Turkey’s fear of social media leading to new restriction law

Anna Gölz

It is a standard move to pass a law controlling or rather blocking social media in times of election or when support within the general public decreases. The Turkish government for sure has the use of it: again and again, it tries to shut critical voices by huge media restrictions. The 29th July 2020 was such a day when President Recep Tayyip Erdogan, his party the AKP together with the MHP, their partner in parliament, voted for another media control law.

In the eyes of the President online platforms and forums, such as YouTube, Twitter, Facebook, and others, have a strong “immoral” influence on Turkish citizens. For a long it is no secret that Erdogan has a set on social media and wants to control it tightly. The bill now is passed to “protect” around 55 million Turkish users from “disinformation” rather than to “curtailing” them as Ismail Cesur, a presidential adviser underlined. Presidential spokesman Ibrahim Kalin added that the law would not lead to censorship, but was intended to strengthen the social media platforms commercially and legally. Paradoxically Erdogan himself said in a speech July 1: “We want such social media spaces to be entirely removed, to be controlled.”

As many politically motivated media restrictions laws also this one is seen as a huge violation of human rights since it is a severe threat to freedom of expression. Amnesty International states: “the latest, and perhaps most brazen attack on free expression in Turkey”.

“The new law will enable the government to control social media, to get content removed at will, and to arbitrarily target individual users,” Tom Porteous from Human Rights Watch said.

The bill forces companies and more than a million users to remove a massive amount of content till October 2020, it cuts of up to 95% of bandwidth which makes most of them unusable. Furthermore, it requires storing domestic user data in Turkey and implies the possibility of fines of up to $1.5 million for failure to comply.

Till now social media remained a crucial tool for debate and dialogue, the internet is for many the last open public forum where actual, true beliefs can be heard and people with opposite opinions can connect with others. Conventional media in Turkey is already controlled by up to 90% by conglomerates close to the government. In 2017, the government already harshly involved with the online media platform Wikipedia when it totally banned the side. Only this past January the Constitutional Court of Turkey lifted the ban stating it breached freedom of expression. In summer 2019, the governmental regulatory authority gained control over streaming services such as Netflix which regularly had to edit content according to the likes of the Turkish government. Even before the new law, Turkey has its history of blocking internet sides and content: according to the Freedom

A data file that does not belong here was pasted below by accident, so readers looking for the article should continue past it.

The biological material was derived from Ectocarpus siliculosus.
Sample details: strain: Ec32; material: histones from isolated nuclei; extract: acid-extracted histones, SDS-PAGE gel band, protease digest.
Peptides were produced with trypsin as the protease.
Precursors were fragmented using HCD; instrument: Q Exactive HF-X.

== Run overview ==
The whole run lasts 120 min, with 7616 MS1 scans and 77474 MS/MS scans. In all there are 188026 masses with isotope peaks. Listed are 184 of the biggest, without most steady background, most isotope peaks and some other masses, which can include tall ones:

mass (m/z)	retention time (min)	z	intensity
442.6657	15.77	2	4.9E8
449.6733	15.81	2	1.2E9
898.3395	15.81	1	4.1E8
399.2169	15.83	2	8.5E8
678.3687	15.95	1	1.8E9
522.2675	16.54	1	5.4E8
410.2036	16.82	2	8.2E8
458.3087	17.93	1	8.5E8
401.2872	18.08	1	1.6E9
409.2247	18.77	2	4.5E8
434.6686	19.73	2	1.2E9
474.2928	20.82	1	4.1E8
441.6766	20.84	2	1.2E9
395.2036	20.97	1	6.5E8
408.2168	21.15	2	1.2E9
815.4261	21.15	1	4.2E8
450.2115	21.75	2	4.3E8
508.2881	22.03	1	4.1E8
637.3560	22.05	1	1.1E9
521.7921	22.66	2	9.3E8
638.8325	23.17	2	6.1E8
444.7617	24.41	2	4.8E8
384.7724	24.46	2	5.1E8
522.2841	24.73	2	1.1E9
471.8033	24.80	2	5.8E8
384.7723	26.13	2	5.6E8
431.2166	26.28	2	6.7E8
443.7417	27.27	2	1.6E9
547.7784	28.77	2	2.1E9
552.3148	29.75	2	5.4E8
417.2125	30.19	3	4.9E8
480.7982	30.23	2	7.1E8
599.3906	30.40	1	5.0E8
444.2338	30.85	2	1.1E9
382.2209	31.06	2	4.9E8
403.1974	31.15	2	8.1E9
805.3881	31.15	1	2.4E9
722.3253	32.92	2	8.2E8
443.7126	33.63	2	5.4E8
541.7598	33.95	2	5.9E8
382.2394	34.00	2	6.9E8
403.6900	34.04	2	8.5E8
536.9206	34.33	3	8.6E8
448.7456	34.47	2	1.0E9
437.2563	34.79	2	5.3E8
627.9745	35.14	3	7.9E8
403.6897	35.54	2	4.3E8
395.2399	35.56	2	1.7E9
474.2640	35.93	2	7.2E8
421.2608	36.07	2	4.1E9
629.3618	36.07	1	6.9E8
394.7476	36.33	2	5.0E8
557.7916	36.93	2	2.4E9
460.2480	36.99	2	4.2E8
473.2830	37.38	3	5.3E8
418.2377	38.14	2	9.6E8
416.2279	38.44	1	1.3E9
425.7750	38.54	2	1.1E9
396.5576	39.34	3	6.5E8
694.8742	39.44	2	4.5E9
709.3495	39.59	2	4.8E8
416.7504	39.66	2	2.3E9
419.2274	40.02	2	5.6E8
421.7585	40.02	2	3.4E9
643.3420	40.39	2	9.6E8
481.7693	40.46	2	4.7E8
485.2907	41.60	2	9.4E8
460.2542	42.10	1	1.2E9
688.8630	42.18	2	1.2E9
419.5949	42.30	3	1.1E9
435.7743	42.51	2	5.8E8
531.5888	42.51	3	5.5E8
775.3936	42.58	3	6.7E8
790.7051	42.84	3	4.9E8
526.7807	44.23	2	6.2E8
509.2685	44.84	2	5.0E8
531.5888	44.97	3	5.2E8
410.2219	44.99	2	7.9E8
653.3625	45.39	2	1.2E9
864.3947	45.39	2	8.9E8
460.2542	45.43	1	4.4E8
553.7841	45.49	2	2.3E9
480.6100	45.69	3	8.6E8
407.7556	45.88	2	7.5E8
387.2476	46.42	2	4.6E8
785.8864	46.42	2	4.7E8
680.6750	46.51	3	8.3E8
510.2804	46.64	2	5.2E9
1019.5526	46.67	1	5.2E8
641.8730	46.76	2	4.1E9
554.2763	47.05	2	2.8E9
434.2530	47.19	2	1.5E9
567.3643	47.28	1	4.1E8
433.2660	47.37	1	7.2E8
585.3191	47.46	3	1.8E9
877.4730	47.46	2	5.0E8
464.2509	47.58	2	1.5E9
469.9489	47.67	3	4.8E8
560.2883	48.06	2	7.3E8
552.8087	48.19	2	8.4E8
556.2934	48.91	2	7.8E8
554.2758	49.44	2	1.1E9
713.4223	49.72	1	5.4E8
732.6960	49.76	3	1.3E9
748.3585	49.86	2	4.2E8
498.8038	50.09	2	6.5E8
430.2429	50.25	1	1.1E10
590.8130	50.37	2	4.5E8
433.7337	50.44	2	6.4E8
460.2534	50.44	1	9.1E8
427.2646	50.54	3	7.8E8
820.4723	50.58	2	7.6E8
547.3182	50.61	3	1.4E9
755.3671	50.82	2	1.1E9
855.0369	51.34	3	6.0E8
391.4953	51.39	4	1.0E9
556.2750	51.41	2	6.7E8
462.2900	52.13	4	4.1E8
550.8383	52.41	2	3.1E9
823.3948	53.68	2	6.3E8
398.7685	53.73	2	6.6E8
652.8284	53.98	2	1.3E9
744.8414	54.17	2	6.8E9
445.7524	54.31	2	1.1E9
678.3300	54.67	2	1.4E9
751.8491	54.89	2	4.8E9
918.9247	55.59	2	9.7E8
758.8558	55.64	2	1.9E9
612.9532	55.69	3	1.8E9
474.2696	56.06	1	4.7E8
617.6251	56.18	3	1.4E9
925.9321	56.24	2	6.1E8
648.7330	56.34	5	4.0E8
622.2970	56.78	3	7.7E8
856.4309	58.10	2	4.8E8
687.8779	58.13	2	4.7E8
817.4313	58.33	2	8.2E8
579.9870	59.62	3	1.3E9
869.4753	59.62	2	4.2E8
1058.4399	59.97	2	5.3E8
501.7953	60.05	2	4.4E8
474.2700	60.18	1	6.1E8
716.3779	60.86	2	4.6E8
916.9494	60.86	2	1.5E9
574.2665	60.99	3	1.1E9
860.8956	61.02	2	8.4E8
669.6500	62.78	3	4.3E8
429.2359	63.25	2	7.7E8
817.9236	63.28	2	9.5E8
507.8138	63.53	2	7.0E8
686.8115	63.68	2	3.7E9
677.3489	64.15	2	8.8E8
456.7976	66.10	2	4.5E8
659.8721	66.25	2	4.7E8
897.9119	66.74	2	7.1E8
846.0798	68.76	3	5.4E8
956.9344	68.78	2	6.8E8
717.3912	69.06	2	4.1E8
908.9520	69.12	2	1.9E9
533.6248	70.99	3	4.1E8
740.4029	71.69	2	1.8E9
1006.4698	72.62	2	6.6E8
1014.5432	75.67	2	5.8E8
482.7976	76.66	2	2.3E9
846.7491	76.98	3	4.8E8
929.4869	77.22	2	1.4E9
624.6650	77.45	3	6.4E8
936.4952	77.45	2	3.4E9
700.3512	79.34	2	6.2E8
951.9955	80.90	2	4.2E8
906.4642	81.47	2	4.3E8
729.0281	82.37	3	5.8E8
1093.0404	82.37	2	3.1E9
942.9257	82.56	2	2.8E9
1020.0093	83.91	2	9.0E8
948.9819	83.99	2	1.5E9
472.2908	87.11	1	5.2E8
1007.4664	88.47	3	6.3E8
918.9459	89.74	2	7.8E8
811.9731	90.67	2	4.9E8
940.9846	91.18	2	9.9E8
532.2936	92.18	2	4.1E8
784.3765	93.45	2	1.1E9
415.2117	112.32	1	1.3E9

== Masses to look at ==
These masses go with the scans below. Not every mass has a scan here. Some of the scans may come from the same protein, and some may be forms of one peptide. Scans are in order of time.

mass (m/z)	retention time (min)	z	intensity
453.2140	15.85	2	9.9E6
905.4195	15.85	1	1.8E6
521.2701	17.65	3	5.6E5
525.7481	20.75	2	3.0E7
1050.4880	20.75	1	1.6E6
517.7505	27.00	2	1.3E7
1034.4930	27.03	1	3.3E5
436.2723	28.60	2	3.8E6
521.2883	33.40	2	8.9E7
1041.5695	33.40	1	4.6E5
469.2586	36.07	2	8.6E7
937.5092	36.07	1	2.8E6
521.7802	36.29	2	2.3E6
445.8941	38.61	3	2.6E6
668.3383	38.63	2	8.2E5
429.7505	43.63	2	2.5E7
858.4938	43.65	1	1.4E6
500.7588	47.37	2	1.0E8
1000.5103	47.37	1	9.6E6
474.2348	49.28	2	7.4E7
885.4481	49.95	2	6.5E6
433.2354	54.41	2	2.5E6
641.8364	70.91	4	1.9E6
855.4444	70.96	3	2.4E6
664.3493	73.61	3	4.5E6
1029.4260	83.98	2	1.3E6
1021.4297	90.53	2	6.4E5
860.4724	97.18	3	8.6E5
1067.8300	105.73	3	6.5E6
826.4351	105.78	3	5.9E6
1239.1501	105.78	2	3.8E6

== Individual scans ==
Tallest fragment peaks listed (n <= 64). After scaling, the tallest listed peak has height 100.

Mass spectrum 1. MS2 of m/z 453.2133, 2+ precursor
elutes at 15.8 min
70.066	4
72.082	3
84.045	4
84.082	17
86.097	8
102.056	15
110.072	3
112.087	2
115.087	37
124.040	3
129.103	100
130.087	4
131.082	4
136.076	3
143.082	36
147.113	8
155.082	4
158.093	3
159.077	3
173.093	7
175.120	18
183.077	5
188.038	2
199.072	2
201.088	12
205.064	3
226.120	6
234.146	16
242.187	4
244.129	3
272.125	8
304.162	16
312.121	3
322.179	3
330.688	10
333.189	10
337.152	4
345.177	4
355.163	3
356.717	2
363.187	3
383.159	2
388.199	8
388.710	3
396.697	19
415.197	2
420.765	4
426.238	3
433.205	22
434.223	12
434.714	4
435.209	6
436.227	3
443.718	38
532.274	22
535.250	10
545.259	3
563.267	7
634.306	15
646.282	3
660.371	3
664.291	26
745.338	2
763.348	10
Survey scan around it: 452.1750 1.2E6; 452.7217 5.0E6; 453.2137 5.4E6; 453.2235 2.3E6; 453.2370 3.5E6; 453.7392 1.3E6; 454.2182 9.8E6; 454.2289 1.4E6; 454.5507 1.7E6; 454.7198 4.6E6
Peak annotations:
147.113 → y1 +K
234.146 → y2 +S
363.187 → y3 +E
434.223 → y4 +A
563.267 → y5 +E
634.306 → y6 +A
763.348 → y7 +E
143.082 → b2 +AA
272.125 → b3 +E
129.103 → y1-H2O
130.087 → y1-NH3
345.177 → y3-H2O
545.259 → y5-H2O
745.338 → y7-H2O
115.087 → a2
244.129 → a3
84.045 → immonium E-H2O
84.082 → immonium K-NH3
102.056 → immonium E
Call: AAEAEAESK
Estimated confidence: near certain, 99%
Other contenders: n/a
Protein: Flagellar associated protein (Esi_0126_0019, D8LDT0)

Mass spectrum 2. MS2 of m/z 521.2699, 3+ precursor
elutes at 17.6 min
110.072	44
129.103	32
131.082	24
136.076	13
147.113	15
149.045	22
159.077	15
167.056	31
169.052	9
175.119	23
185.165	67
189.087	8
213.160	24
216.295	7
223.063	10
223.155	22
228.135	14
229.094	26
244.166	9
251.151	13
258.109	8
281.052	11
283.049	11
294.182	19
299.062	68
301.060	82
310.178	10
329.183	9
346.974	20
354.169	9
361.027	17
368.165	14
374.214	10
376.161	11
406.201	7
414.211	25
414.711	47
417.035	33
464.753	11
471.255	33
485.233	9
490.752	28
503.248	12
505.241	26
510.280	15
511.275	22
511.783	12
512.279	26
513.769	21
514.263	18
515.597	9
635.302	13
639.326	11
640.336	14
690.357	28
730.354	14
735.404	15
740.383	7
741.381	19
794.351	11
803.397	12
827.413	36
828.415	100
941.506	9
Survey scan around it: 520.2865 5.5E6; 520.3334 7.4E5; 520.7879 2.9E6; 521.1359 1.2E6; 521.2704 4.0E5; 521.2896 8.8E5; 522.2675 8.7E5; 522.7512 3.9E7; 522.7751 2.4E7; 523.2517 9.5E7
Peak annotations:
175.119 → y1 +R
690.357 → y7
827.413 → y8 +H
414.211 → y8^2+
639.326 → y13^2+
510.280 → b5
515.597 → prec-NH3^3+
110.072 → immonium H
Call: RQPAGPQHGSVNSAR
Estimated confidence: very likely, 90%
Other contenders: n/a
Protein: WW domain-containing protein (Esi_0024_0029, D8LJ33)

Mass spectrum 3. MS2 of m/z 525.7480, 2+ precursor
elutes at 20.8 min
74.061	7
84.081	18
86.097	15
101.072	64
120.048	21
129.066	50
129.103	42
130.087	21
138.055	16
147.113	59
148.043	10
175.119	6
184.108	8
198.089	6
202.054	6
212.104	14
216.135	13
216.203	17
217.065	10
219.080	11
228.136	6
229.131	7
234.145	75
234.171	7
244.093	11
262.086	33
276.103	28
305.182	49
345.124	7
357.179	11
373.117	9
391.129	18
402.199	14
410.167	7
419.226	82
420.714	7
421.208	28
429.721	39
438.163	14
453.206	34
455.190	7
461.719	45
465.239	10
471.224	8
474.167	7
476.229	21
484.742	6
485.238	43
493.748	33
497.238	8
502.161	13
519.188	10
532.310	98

of Expression Association of Mr. Akdeniz, till the end of 2019 more than 400,000 websites were made unaccessible, more than 40,000 posts on Twitter, and more than 10,000 videos on YouTube were removed.

The new law is putting social media companies in a difficult position: either they agree on the restrictions and become the long arm of the state censorship or they have to completely leave the nation and loose the lucrative Turkish market.

Yaman Akdeniz wrote on Twitter that yet “a new and dark period in Turkey is starting.” As he puts it into clear words: “the intention of the government is to clean its past from critical content including news coverage of corruption allegations as well as all sorts of irregularities.”

“Social media companies should loudly and unequivocally call on Turkey to drop this law, and the EU should resolutely back this call,” Tom Porteous resumed. Yet both the internet giants and the EU remained silent, Erdogan is probably smiling in approval.

Wrote for I’m Arabic website Anna Gölz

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